Jerome Stueart’s The Angels of Our Better Beasts invites you to role-play as humans, lemmings, werewolves, & vampires, in a splendid 15 tale collection. With each entry you’ll find new perspectives on what it means to be a human (angel or beast). Most are weird, fantasy and sci-fi, and the relationship span the gamut from lemming-to-researcher, to husband-to husband, and wife-to-husband, etc. The variety is great, but Stueart’s keen sense of humanity, and the role art plays in our relationships, is the key strength. Few times have weird fiction actually evoked real emotions. Fittingly there is a bonus too, since the author provides his own illustrations throughout.

The best way to convey the voice/tone is with excerpts. For selected tales, I include those below. My favorites were (1) a bold, pseudo-2nd person story in a sci-fi setting in which an artist strives to save humanity “You Will Draw This Life Out To Its End” and (2) a haunting futuristic setting in which one must choose between leaving home (a place) or leaving family; the theme of impermanence is truly evocative ( “For a Look at New Worlds”). Lastly, I’ll call out an example of the creative milieus by highlighting the names of wine from one story that, if drank, will literally evoke memories such as The First Time We Made Love at My Apartment in Yokoshima, Absence of Tourists During the Rain at Inokashira Koen, and The Moon Over Tokyo Through Fall Leaves (from “The Moon Over Tokyo Through Fall Leaves”).

“If animals talk, then they can’t just be eaten as food anymore. They aren’t any more a part of the food chain than humans are. If everything talks, where do you draw the line on feeling for them as individuals?” -Lemmings in the Third Year

“I remember my wife and kid left me. I’d find myself standing in the music section just scanning the tapes, asking myself which song would save me from all this pain. I’d bring home the Charlie Daniels Band, Alabama, Dolly. Sometime the names would blur and I’d look up and find out I’d been there an hour, trying to find something to soothe the ache….Mostly I just see them using carts as walkers, slowly moving down the aisles, overwhelmed by all the possibilities they have to make that need disappear. Yeah, I guess, in a way, a lot of people came to Walmart to pray.” - Heartbreak, Gospel, Shotgun, Fiddler, Werewolf, Chorus: Bluegrass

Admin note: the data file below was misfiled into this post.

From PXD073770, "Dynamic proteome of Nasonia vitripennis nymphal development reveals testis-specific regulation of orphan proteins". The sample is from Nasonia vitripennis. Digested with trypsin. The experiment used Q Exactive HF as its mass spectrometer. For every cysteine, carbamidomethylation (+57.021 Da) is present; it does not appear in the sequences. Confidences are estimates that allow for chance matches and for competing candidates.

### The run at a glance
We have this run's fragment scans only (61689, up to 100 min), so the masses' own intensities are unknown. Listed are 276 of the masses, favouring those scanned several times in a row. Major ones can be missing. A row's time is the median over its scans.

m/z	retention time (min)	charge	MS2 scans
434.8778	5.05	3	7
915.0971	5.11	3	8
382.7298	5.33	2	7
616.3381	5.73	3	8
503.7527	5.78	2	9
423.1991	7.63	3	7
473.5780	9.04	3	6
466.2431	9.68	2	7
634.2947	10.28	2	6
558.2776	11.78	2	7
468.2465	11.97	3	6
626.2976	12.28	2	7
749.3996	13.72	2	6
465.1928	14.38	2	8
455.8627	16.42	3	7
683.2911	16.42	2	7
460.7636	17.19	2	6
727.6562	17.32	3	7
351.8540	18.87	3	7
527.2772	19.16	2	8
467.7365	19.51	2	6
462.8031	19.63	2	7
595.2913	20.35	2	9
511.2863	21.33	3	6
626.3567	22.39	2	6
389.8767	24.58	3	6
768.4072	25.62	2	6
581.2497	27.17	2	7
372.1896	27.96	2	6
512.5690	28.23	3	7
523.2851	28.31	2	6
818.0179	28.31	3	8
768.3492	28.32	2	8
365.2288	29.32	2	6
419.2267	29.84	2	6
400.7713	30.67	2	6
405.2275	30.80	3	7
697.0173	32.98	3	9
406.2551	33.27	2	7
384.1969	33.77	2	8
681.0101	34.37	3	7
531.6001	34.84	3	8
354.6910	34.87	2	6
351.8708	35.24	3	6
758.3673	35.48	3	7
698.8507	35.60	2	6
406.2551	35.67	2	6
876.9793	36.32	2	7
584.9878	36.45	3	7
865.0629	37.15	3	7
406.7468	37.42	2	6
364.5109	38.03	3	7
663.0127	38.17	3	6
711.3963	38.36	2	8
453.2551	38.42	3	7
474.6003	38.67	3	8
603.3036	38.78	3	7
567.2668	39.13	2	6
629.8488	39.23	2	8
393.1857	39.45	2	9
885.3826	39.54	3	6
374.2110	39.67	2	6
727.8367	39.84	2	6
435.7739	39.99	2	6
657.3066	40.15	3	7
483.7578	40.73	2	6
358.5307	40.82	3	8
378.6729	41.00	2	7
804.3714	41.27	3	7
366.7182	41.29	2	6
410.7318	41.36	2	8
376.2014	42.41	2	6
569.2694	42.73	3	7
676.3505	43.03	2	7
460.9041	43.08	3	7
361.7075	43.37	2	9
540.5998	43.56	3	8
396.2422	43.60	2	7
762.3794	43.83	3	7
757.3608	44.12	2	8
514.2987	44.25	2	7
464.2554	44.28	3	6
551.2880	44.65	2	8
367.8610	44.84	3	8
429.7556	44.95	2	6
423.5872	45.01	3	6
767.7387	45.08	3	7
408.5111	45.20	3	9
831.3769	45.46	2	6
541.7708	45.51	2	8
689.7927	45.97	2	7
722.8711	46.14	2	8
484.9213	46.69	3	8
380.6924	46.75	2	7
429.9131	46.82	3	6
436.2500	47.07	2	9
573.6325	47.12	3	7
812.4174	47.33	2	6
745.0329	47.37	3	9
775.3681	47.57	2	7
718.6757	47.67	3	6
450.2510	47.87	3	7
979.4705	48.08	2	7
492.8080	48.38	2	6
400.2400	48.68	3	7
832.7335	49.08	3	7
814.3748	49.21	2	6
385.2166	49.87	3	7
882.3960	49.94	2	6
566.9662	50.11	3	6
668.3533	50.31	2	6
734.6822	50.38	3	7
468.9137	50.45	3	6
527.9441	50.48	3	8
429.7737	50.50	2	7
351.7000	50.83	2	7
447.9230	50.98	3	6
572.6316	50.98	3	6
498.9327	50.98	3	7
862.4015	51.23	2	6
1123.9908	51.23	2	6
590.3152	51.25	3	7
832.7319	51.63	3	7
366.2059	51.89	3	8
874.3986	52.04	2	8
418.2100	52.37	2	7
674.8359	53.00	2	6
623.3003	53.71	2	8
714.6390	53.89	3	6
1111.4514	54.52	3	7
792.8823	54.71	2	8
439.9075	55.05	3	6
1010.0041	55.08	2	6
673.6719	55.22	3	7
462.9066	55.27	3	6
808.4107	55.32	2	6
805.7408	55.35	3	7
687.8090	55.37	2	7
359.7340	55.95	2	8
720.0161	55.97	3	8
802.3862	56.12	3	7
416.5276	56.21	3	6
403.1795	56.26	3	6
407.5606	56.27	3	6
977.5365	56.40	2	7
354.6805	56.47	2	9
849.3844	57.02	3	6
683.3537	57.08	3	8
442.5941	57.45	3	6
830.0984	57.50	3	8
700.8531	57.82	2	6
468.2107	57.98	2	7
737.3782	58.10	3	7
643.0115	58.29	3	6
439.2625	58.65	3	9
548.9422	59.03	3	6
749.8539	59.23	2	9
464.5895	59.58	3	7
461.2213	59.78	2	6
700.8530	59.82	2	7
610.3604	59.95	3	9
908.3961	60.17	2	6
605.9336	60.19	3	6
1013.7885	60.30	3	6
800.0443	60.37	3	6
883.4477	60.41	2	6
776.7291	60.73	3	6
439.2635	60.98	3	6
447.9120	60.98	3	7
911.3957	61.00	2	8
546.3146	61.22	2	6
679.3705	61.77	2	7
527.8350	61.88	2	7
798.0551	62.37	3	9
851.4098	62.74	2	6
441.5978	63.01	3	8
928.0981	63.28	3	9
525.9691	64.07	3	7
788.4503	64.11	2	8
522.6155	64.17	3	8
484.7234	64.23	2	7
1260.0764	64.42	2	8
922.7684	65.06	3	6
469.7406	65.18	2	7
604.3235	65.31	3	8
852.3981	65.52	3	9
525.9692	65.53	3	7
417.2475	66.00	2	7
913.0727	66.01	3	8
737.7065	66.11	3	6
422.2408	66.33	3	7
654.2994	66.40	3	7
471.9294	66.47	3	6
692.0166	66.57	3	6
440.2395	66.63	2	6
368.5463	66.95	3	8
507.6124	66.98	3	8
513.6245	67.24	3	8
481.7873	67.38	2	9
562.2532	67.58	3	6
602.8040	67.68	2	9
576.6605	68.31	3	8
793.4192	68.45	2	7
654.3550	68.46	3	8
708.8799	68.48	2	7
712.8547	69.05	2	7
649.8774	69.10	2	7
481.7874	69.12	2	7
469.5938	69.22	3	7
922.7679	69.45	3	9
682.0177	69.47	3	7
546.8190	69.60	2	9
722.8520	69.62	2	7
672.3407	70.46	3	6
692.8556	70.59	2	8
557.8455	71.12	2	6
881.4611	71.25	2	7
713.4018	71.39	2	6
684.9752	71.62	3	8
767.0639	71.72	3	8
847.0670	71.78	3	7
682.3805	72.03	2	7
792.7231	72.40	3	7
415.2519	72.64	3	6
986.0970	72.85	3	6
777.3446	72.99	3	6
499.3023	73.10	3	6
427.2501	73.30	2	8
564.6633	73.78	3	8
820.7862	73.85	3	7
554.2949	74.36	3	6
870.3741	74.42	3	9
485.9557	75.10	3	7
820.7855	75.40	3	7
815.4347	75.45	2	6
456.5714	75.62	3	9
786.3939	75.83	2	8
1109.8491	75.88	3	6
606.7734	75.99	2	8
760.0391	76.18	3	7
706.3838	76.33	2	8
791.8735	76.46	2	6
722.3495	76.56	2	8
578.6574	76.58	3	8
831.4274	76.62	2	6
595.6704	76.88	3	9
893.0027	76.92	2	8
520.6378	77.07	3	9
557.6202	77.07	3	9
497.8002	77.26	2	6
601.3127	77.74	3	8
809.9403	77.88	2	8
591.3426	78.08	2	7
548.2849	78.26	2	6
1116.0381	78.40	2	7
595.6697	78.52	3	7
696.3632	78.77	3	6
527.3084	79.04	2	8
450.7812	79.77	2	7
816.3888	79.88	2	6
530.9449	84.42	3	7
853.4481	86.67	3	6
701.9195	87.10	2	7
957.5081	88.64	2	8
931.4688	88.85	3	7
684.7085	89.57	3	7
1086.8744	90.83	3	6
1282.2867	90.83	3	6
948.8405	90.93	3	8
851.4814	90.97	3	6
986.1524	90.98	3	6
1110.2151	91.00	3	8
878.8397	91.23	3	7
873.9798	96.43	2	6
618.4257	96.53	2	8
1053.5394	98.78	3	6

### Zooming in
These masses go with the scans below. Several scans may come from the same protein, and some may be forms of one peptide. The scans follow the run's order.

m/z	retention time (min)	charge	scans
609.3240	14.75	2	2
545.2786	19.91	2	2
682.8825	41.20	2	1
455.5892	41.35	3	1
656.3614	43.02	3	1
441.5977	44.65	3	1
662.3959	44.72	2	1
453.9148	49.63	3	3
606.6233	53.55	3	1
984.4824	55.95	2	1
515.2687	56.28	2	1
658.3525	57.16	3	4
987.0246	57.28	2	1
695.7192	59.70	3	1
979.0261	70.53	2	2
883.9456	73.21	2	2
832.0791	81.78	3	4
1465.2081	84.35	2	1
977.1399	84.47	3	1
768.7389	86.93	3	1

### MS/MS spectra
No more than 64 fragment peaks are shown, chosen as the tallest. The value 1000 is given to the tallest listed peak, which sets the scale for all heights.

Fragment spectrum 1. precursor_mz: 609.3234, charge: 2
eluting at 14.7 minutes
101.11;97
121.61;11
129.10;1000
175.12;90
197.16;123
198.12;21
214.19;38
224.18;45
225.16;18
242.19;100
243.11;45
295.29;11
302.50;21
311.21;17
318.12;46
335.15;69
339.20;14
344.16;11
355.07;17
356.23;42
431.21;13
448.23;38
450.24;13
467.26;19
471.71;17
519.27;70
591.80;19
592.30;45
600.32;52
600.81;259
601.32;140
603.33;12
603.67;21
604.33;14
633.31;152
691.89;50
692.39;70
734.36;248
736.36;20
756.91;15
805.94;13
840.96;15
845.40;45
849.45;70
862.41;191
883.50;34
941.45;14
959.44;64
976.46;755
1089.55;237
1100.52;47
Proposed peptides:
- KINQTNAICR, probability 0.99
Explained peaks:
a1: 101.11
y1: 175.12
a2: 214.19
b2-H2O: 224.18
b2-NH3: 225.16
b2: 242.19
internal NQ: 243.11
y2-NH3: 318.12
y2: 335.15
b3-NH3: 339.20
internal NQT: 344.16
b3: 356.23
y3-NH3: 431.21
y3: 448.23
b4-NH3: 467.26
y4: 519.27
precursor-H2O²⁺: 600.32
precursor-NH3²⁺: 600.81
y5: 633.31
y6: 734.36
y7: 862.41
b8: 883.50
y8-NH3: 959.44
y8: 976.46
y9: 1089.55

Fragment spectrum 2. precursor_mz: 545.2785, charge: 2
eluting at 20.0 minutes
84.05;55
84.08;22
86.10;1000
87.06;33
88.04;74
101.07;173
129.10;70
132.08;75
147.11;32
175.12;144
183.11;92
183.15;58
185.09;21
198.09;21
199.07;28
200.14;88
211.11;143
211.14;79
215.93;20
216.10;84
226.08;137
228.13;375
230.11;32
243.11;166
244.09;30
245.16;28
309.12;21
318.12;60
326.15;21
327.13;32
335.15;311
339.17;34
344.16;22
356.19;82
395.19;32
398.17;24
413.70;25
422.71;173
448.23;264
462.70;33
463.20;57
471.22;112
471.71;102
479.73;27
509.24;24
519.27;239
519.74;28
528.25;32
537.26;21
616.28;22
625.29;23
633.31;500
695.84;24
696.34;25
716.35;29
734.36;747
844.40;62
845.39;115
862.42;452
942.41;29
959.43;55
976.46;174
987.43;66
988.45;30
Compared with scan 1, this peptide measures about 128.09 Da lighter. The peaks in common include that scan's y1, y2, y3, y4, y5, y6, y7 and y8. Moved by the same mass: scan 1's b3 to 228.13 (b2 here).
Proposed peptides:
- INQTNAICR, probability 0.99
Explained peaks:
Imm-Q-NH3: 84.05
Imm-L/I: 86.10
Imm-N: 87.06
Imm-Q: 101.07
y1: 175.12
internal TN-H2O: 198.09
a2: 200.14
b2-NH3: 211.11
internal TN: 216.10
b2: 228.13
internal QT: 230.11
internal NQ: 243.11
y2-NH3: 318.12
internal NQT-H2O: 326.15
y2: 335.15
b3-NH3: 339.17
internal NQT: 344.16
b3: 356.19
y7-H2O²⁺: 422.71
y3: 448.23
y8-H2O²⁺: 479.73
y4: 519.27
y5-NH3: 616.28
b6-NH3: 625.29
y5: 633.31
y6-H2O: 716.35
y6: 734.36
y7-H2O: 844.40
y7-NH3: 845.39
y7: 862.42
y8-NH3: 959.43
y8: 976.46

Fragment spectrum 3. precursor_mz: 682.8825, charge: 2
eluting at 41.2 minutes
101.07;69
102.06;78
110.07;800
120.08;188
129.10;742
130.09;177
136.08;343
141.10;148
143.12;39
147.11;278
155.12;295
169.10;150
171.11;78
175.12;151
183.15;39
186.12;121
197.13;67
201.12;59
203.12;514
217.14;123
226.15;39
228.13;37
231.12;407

“We cause emotions without product directive, emotions without prescription. People read our writing and feel something, and they don’t know what to do with that emotion. In the city, all those pretty pieces of writing you see—most of them done by us when we absolutely have to earn money—have a directive: but this tooth cream, explore this underground chasm, invest in this high-rolling casino. So if we make you feel sad or happy, you can find resolution in a purchase. But literature, on the other hand, doesn’t let you off the hook that easy, and that’s why there was a time when we were blamed for a lot of murders and mayhem that went on.” - Why the Poets Were Banned from the City

“Young painters might be asking if there is a place for art in politics, if you are sullying your reputation,” a renowned art magazine says to you in an interview being recorded for later broadcast. “What do you say to them about the nature of true art and its neutral place outside the quagmire of human rivalry?” -You Will Draw This Life Out To Its End

“Many walked up, and with a hundred fingers they carved swaths of themselves across the sand, ruining the beautiful design. The destruction of such beauty was supposed to bring home the price of violence, the pledge for peace. Today, though, it felt as if those fingers had pushed into her heart.” -For a Look at New Worlds

Table of Contents
[*Published before in print or award recipient, ranging from 2005 through 2015]

* “Sam McGee Argues with His Box of Authentic Ashes” (Beast = Sam McGee)
* “Lemmings in the Third Year” (Beast = lemmings or man)
“Heartbreak, Gospel, Shotgun, Fiddler, Werewolf, Chorus: Bluegrass” (Beast = man or werewolf)
* “Old Lions” (Beast = man or lion)
* “The Moon Over Tokyo Through Fall Leaves” (Beast = man and the past)
* “How Magnificent is the Universal Donor” (Beast = Vampires)
* “Bondsmen” (Beast = 007 agents?)
* “Et Tu Bruté” (Beast = Ape)
* Why the Poets Were Banned from the City (Beast = man or art)
“You Will Draw This Life Out To Its End” (Beast = man or art)
* “For a Look at New Worlds” (Beast = memories/holograms)
* “Brazos” (Beast = God)
“Awake, Gryphon!” (Beast = man and gryphon)
* “Bear With Me” (Beast = man or bear)
* “The Song of Sasquatch” (Beast is either Nature or man)

View all my reviews